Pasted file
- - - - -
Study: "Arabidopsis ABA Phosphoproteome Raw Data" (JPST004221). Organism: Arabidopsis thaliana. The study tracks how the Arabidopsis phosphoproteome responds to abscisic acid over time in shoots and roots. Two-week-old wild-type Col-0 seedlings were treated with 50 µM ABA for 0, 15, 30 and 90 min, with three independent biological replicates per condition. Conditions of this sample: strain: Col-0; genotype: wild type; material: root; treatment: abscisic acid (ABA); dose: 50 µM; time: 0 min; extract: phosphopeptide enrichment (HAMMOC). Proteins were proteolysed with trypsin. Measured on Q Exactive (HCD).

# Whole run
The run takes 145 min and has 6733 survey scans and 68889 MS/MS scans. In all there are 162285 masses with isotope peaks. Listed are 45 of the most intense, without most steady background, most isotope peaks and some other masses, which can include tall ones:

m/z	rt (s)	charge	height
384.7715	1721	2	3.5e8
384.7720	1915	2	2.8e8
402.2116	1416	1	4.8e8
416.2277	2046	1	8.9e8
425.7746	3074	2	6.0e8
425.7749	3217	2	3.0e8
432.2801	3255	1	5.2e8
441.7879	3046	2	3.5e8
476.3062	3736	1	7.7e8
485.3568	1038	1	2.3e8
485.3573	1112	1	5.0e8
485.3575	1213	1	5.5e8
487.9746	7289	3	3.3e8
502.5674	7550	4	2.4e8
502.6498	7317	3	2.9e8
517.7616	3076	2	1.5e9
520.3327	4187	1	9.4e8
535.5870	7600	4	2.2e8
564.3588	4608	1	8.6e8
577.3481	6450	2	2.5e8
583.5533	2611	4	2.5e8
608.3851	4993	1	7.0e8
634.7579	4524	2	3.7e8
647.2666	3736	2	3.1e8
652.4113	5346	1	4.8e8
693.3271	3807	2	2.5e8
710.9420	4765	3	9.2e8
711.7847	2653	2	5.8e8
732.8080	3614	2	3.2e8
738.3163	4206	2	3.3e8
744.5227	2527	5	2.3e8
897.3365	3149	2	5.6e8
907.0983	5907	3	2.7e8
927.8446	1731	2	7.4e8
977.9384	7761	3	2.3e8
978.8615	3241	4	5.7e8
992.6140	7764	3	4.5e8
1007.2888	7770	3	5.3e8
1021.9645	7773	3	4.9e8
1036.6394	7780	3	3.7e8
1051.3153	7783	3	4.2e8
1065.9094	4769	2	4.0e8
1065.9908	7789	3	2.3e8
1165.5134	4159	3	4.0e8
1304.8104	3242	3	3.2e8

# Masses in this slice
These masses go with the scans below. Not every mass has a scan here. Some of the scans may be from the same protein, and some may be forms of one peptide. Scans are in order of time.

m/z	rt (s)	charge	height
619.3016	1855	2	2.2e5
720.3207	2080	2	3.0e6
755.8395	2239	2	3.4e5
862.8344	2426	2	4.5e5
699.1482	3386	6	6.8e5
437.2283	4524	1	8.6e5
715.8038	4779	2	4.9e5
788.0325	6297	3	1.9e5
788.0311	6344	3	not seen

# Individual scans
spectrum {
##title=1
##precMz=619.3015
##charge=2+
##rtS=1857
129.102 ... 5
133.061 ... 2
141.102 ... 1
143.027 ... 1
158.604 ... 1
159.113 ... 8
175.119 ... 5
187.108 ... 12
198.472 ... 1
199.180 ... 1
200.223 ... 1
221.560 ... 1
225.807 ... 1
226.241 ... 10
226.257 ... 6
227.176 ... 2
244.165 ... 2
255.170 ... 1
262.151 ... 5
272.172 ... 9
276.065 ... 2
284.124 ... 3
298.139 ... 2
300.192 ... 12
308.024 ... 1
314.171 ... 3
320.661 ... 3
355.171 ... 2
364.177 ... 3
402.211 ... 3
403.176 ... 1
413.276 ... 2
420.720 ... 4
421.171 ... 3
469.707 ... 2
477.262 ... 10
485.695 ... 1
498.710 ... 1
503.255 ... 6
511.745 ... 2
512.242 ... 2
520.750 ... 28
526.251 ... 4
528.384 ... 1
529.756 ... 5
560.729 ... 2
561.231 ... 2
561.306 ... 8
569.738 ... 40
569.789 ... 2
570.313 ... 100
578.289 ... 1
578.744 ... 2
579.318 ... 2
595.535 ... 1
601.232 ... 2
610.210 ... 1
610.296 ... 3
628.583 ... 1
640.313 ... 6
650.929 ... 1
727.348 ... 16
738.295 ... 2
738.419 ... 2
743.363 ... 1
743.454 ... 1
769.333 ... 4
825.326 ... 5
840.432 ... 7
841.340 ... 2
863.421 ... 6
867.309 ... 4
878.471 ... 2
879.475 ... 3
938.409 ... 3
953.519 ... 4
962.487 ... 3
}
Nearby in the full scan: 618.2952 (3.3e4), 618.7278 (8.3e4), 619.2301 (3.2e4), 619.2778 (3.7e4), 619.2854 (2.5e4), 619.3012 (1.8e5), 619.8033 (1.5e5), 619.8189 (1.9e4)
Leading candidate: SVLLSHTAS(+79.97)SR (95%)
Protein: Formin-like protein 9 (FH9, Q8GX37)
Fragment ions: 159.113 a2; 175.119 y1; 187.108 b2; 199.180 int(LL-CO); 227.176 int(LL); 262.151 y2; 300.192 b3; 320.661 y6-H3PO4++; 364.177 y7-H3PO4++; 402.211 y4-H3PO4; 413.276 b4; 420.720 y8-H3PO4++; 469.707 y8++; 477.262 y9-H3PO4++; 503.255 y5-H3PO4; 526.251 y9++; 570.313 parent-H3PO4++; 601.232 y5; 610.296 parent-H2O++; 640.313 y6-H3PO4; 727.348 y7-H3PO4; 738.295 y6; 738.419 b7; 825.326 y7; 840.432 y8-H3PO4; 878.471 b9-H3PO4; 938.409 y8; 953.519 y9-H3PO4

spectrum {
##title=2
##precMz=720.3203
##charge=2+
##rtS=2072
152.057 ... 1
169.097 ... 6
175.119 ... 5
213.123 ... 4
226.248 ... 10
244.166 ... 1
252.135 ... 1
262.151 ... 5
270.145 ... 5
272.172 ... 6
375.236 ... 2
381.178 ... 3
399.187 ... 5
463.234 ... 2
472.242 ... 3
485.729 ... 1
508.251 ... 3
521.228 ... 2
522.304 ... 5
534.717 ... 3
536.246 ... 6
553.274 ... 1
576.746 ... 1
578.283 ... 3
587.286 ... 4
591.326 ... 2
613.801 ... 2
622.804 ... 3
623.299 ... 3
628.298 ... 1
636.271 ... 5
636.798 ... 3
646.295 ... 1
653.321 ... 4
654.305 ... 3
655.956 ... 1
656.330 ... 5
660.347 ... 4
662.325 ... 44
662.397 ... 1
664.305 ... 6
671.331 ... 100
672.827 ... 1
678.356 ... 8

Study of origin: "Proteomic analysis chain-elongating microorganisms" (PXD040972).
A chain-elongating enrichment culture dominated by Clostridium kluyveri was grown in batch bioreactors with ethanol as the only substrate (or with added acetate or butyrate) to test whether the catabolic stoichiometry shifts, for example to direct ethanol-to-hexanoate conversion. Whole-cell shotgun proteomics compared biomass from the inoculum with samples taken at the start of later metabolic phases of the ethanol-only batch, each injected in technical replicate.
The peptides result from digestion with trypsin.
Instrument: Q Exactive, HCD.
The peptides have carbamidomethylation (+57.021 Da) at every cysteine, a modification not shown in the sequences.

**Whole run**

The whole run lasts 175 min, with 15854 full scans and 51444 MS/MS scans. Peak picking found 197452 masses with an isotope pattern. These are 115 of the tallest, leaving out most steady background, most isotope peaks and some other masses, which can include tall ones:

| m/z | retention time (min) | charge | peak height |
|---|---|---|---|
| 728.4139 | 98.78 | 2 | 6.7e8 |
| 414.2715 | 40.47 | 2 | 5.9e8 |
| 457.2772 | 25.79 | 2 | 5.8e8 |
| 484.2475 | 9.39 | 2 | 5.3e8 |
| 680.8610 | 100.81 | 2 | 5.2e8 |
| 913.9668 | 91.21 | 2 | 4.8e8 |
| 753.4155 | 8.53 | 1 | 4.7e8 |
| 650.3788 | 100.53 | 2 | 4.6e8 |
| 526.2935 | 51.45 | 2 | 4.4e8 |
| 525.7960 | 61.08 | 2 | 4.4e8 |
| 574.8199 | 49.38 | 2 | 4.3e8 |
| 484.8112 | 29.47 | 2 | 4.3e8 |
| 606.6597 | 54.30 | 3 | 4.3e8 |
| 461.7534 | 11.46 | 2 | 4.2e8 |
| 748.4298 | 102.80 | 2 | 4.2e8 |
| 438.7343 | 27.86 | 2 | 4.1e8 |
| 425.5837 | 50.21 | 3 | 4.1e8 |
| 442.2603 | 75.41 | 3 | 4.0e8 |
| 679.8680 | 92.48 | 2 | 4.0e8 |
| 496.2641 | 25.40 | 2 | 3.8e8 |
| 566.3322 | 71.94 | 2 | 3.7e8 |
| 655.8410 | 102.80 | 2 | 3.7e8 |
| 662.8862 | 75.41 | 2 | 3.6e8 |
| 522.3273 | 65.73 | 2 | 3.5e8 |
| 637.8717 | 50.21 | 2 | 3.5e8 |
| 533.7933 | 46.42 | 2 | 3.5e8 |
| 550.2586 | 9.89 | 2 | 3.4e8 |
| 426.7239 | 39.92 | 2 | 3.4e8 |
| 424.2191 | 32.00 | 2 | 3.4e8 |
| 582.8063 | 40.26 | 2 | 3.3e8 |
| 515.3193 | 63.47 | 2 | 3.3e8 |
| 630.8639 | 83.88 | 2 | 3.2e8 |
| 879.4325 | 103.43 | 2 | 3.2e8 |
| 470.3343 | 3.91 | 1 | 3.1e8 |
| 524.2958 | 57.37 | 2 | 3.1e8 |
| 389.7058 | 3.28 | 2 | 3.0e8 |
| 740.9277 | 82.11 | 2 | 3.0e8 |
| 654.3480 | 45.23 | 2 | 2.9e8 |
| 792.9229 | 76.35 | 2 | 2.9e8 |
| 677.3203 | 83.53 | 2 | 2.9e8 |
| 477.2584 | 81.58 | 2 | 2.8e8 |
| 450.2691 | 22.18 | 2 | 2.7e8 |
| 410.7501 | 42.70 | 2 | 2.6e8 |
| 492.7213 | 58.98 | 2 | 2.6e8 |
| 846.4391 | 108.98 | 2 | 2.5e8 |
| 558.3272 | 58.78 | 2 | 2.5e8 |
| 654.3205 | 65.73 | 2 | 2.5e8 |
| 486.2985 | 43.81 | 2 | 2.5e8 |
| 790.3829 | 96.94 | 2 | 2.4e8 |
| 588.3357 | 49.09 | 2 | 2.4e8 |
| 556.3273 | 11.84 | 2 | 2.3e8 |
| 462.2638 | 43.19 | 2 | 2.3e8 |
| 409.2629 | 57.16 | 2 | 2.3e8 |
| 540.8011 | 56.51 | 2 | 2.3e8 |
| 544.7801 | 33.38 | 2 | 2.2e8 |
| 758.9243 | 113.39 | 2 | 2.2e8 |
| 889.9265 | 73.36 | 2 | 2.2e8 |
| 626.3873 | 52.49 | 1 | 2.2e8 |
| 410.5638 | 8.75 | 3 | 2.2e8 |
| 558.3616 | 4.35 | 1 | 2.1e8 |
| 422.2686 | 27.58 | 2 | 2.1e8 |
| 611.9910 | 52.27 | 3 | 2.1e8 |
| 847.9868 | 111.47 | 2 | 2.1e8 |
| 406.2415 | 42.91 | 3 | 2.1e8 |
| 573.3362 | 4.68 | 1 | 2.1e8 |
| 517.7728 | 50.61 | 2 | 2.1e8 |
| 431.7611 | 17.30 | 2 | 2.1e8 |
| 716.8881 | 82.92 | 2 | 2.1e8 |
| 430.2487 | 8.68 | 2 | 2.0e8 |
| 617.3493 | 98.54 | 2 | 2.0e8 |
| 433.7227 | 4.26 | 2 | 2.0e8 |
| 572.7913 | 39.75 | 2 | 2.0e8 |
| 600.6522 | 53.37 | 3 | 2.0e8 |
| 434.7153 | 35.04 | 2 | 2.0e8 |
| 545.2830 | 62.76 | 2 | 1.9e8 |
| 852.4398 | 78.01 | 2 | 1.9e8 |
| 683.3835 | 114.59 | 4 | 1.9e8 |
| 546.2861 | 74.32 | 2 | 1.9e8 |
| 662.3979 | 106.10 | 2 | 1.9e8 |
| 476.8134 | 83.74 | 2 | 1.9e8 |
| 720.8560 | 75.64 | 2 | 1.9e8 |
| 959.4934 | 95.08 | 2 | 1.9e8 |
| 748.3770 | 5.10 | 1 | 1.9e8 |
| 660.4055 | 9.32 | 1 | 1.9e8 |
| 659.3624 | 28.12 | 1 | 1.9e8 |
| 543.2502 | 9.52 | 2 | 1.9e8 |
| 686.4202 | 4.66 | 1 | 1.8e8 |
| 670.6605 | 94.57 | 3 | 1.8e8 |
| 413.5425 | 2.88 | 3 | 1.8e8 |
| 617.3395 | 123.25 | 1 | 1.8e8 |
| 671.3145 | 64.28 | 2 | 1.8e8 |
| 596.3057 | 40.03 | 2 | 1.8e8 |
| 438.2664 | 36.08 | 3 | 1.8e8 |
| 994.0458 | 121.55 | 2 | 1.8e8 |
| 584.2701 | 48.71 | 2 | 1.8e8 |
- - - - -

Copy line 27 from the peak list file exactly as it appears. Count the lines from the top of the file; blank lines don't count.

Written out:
634.7579	4524	2	3.7e8